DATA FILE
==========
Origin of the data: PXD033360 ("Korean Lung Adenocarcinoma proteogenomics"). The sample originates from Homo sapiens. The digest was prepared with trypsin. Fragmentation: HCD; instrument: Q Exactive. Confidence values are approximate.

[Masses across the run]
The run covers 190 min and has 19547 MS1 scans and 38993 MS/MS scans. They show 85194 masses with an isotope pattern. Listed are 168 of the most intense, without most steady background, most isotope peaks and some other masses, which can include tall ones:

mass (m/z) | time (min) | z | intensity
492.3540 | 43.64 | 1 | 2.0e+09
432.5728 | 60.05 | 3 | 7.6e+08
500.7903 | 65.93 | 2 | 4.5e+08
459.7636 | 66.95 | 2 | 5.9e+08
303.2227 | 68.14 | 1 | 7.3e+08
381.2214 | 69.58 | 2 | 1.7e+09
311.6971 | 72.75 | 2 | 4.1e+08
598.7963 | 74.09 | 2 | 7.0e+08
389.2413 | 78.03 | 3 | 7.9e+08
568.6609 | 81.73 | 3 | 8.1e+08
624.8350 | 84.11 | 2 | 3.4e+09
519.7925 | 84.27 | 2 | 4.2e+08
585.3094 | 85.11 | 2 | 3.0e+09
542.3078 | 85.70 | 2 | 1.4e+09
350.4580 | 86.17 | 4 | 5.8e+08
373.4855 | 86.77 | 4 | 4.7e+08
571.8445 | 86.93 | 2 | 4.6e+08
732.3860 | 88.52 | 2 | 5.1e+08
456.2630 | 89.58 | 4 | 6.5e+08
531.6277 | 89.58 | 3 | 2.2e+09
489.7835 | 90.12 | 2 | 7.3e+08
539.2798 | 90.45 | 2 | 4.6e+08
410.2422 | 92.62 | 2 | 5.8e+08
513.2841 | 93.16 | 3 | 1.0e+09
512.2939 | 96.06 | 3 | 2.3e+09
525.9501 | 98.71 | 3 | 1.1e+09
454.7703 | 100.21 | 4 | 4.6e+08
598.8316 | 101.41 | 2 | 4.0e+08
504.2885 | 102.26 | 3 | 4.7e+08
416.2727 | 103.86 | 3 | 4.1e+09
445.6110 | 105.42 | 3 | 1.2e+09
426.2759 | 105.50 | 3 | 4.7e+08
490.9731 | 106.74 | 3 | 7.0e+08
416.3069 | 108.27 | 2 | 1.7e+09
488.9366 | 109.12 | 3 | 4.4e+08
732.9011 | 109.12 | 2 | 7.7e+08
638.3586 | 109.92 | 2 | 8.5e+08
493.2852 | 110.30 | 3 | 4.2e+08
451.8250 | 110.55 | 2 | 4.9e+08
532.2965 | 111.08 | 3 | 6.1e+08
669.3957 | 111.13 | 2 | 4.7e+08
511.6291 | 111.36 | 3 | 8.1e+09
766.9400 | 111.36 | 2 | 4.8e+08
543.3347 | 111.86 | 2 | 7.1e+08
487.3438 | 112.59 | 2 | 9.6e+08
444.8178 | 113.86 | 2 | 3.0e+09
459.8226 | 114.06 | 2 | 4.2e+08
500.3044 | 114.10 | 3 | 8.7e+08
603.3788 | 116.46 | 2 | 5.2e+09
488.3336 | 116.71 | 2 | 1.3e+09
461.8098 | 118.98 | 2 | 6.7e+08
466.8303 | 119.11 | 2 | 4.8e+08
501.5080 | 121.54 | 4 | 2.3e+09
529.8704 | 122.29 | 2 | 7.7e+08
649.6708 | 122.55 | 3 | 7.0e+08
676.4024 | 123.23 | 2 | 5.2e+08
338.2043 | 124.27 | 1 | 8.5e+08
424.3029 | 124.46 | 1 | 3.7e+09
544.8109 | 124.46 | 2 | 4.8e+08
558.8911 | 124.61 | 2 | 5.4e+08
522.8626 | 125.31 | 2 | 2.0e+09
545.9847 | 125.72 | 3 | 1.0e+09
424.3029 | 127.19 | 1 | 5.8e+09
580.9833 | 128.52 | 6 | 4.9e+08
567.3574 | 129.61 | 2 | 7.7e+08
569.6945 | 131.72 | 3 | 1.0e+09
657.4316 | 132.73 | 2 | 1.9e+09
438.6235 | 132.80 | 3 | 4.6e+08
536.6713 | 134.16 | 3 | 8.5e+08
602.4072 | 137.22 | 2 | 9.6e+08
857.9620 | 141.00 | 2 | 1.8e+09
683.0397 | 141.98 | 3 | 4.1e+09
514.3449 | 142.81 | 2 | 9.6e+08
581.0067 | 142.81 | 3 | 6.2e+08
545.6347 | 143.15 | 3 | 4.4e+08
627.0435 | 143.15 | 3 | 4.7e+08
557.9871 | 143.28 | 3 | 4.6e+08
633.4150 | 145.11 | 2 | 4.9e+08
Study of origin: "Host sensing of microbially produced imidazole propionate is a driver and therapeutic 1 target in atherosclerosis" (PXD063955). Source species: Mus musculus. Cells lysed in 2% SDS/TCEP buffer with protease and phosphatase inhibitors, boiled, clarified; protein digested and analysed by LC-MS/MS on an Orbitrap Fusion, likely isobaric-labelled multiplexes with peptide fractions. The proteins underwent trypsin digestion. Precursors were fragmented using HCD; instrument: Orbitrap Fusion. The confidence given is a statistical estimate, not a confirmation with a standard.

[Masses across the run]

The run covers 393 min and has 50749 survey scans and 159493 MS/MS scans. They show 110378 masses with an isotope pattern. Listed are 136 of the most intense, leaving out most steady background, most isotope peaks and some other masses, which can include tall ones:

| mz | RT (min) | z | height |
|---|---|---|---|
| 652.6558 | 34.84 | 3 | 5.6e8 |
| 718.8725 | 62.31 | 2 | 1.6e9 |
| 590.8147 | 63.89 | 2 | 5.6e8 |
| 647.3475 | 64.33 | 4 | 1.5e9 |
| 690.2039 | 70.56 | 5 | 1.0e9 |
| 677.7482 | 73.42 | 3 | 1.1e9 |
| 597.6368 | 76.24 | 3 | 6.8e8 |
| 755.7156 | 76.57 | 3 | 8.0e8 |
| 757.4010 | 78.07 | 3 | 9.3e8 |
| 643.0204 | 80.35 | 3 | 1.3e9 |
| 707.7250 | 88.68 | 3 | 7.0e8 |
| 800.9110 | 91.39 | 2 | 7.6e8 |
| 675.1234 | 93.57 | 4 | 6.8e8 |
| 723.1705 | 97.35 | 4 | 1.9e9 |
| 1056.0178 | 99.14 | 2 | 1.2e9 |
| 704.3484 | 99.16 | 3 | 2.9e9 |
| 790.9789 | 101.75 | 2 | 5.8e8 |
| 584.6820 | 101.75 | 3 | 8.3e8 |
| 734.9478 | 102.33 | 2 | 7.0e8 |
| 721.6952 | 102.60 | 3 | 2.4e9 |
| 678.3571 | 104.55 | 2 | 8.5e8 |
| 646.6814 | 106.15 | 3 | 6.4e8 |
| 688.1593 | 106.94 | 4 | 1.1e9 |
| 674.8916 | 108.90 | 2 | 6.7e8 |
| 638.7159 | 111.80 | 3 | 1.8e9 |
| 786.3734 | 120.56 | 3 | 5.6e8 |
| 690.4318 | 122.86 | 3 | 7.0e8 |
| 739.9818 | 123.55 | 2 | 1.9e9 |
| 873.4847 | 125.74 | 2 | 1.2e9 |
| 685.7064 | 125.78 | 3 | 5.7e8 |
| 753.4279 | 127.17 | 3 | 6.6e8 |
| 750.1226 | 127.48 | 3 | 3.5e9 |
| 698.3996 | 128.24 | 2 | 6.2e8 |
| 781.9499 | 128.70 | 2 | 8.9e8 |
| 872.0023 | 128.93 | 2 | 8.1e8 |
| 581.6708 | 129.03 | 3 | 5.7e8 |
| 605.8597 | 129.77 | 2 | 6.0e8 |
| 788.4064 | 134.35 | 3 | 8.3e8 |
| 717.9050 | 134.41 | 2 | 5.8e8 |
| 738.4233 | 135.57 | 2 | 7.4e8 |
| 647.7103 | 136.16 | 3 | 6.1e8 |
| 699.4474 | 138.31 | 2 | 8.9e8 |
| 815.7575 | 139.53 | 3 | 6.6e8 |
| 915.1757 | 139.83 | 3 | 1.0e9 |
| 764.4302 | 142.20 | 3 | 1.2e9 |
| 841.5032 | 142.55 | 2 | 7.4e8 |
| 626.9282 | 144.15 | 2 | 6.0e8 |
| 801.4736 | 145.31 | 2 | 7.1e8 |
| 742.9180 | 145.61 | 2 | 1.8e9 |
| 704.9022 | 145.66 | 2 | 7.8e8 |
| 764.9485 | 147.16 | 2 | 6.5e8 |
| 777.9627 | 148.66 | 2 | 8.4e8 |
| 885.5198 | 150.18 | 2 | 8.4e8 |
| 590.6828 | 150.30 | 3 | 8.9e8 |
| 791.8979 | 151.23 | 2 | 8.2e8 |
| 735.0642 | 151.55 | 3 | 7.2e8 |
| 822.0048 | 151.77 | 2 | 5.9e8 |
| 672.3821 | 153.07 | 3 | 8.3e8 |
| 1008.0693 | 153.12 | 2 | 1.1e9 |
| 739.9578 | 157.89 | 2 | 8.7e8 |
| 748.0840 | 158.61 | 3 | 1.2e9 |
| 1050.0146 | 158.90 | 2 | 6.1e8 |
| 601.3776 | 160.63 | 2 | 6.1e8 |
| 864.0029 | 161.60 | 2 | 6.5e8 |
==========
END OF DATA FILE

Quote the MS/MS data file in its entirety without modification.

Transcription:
Origin of the data: PXD033360 ("Korean Lung Adenocarcinoma proteogenomics"). The sample originates from Homo sapiens. The digest was prepared with trypsin. Fragmentation: HCD; instrument: Q Exactive. Confidence values are approximate.

[Masses across the run]
The run covers 190 min and has 19547 MS1 scans and 38993 MS/MS scans. They show 85194 masses with an isotope pattern. Listed are 168 of the most intense, without most steady background, most isotope peaks and some other masses, which can include tall ones:

mass (m/z) | time (min) | z | intensity
492.3540 | 43.64 | 1 | 2.0e+09
432.5728 | 60.05 | 3 | 7.6e+08
500.7903 | 65.93 | 2 | 4.5e+08
459.7636 | 66.95 | 2 | 5.9e+08
303.2227 | 68.14 | 1 | 7.3e+08
381.2214 | 69.58 | 2 | 1.7e+09
311.6971 | 72.75 | 2 | 4.1e+08
598.7963 | 74.09 | 2 | 7.0e+08
389.2413 | 78.03 | 3 | 7.9e+08
568.6609 | 81.73 | 3 | 8.1e+08
624.8350 | 84.11 | 2 | 3.4e+09
519.7925 | 84.27 | 2 | 4.2e+08
585.3094 | 85.11 | 2 | 3.0e+09
542.3078 | 85.70 | 2 | 1.4e+09
350.4580 | 86.17 | 4 | 5.8e+08
373.4855 | 86.77 | 4 | 4.7e+08
571.8445 | 86.93 | 2 | 4.6e+08
732.3860 | 88.52 | 2 | 5.1e+08
456.2630 | 89.58 | 4 | 6.5e+08
531.6277 | 89.58 | 3 | 2.2e+09
489.7835 | 90.12 | 2 | 7.3e+08
539.2798 | 90.45 | 2 | 4.6e+08
410.2422 | 92.62 | 2 | 5.8e+08
513.2841 | 93.16 | 3 | 1.0e+09
512.2939 | 96.06 | 3 | 2.3e+09
525.9501 | 98.71 | 3 | 1.1e+09
454.7703 | 100.21 | 4 | 4.6e+08
598.8316 | 101.41 | 2 | 4.0e+08
504.2885 | 102.26 | 3 | 4.7e+08
416.2727 | 103.86 | 3 | 4.1e+09
445.6110 | 105.42 | 3 | 1.2e+09
426.2759 | 105.50 | 3 | 4.7e+08
490.9731 | 106.74 | 3 | 7.0e+08
416.3069 | 108.27 | 2 | 1.7e+09
488.9366 | 109.12 | 3 | 4.4e+08
732.9011 | 109.12 | 2 | 7.7e+08
638.3586 | 109.92 | 2 | 8.5e+08
493.2852 | 110.30 | 3 | 4.2e+08
451.8250 | 110.55 | 2 | 4.9e+08
532.2965 | 111.08 | 3 | 6.1e+08
669.3957 | 111.13 | 2 | 4.7e+08
511.6291 | 111.36 | 3 | 8.1e+09
766.9400 | 111.36 | 2 | 4.8e+08
543.3347 | 111.86 | 2 | 7.1e+08
487.3438 | 112.59 | 2 | 9.6e+08
444.8178 | 113.86 | 2 | 3.0e+09
459.8226 | 114.06 | 2 | 4.2e+08
500.3044 | 114.10 | 3 | 8.7e+08
603.3788 | 116.46 | 2 | 5.2e+09
488.3336 | 116.71 | 2 | 1.3e+09
461.8098 | 118.98 | 2 | 6.7e+08
466.8303 | 119.11 | 2 | 4.8e+08
501.5080 | 121.54 | 4 | 2.3e+09
529.8704 | 122.29 | 2 | 7.7e+08
649.6708 | 122.55 | 3 | 7.0e+08
676.4024 | 123.23 | 2 | 5.2e+08
338.2043 | 124.27 | 1 | 8.5e+08
424.3029 | 124.46 | 1 | 3.7e+09
544.8109 | 124.46 | 2 | 4.8e+08
558.8911 | 124.61 | 2 | 5.4e+08
522.8626 | 125.31 | 2 | 2.0e+09
545.9847 | 125.72 | 3 | 1.0e+09
424.3029 | 127.19 | 1 | 5.8e+09
580.9833 | 128.52 | 6 | 4.9e+08
567.3574 | 129.61 | 2 | 7.7e+08
569.6945 | 131.72 | 3 | 1.0e+09
657.4316 | 132.73 | 2 | 1.9e+09
438.6235 | 132.80 | 3 | 4.6e+08
536.6713 | 134.16 | 3 | 8.5e+08
602.4072 | 137.22 | 2 | 9.6e+08
857.9620 | 141.00 | 2 | 1.8e+09
683.0397 | 141.98 | 3 | 4.1e+09
514.3449 | 142.81 | 2 | 9.6e+08
581.0067 | 142.81 | 3 | 6.2e+08
545.6347 | 143.15 | 3 | 4.4e+08
627.0435 | 143.15 | 3 | 4.7e+08
557.9871 | 143.28 | 3 | 4.6e+08
633.4150 | 145.11 | 2 | 4.9e+08
Study of origin: "Host sensing of microbially produced imidazole propionate is a driver and therapeutic 1 target in atherosclerosis" (PXD063955). Source species: Mus musculus. Cells lysed in 2% SDS/TCEP buffer with protease and phosphatase inhibitors, boiled, clarified; protein digested and analysed by LC-MS/MS on an Orbitrap Fusion, likely isobaric-labelled multiplexes with peptide fractions. The proteins underwent trypsin digestion. Precursors were fragmented using HCD; instrument: Orbitrap Fusion. The confidence given is a statistical estimate, not a confirmation with a standard.

[Masses across the run]

The run covers 393 min and has 50749 survey scans and 159493 MS/MS scans. They show 110378 masses with an isotope pattern. Listed are 136 of the most intense, leaving out most steady background, most isotope peaks and some other masses, which can include tall ones:

| mz | RT (min) | z | height |
|---|---|---|---|
| 652.6558 | 34.84 | 3 | 5.6e8 |
| 718.8725 | 62.31 | 2 | 1.6e9 |
| 590.8147 | 63.89 | 2 | 5.6e8 |
| 647.3475 | 64.33 | 4 | 1.5e9 |
| 690.2039 | 70.56 | 5 | 1.0e9 |
| 677.7482 | 73.42 | 3 | 1.1e9 |
| 597.6368 | 76.24 | 3 | 6.8e8 |
| 755.7156 | 76.57 | 3 | 8.0e8 |
| 757.4010 | 78.07 | 3 | 9.3e8 |
| 643.0204 | 80.35 | 3 | 1.3e9 |
| 707.7250 | 88.68 | 3 | 7.0e8 |
| 800.9110 | 91.39 | 2 | 7.6e8 |
| 675.1234 | 93.57 | 4 | 6.8e8 |
| 723.1705 | 97.35 | 4 | 1.9e9 |
| 1056.0178 | 99.14 | 2 | 1.2e9 |
| 704.3484 | 99.16 | 3 | 2.9e9 |
| 790.9789 | 101.75 | 2 | 5.8e8 |
| 584.6820 | 101.75 | 3 | 8.3e8 |
| 734.9478 | 102.33 | 2 | 7.0e8 |
| 721.6952 | 102.60 | 3 | 2.4e9 |
| 678.3571 | 104.55 | 2 | 8.5e8 |
| 646.6814 | 106.15 | 3 | 6.4e8 |
| 688.1593 | 106.94 | 4 | 1.1e9 |
| 674.8916 | 108.90 | 2 | 6.7e8 |
| 638.7159 | 111.80 | 3 | 1.8e9 |
| 786.3734 | 120.56 | 3 | 5.6e8 |
| 690.4318 | 122.86 | 3 | 7.0e8 |
| 739.9818 | 123.55 | 2 | 1.9e9 |
| 873.4847 | 125.74 | 2 | 1.2e9 |
| 685.7064 | 125.78 | 3 | 5.7e8 |
| 753.4279 | 127.17 | 3 | 6.6e8 |
| 750.1226 | 127.48 | 3 | 3.5e9 |
| 698.3996 | 128.24 | 2 | 6.2e8 |
| 781.9499 | 128.70 | 2 | 8.9e8 |
| 872.0023 | 128.93 | 2 | 8.1e8 |
| 581.6708 | 129.03 | 3 | 5.7e8 |
| 605.8597 | 129.77 | 2 | 6.0e8 |
| 788.4064 | 134.35 | 3 | 8.3e8 |
| 717.9050 | 134.41 | 2 | 5.8e8 |
| 738.4233 | 135.57 | 2 | 7.4e8 |
| 647.7103 | 136.16 | 3 | 6.1e8 |
| 699.4474 | 138.31 | 2 | 8.9e8 |
| 815.7575 | 139.53 | 3 | 6.6e8 |
| 915.1757 | 139.83 | 3 | 1.0e9 |
| 764.4302 | 142.20 | 3 | 1.2e9 |
| 841.5032 | 142.55 | 2 | 7.4e8 |
| 626.9282 | 144.15 | 2 | 6.0e8 |
| 801.4736 | 145.31 | 2 | 7.1e8 |
| 742.9180 | 145.61 | 2 | 1.8e9 |
| 704.9022 | 145.66 | 2 | 7.8e8 |
| 764.9485 | 147.16 | 2 | 6.5e8 |
| 777.9627 | 148.66 | 2 | 8.4e8 |
| 885.5198 | 150.18 | 2 | 8.4e8 |
| 590.6828 | 150.30 | 3 | 8.9e8 |
| 791.8979 | 151.23 | 2 | 8.2e8 |
| 735.0642 | 151.55 | 3 | 7.2e8 |
| 822.0048 | 151.77 | 2 | 5.9e8 |
| 672.3821 | 153.07 | 3 | 8.3e8 |
| 1008.0693 | 153.12 | 2 | 1.1e9 |
| 739.9578 | 157.89 | 2 | 8.7e8 |
| 748.0840 | 158.61 | 3 | 1.2e9 |
| 1050.0146 | 158.90 | 2 | 6.1e8 |
| 601.3776 | 160.63 | 2 | 6.1e8 |
| 864.0029 | 161.60 | 2 | 6.5e8 |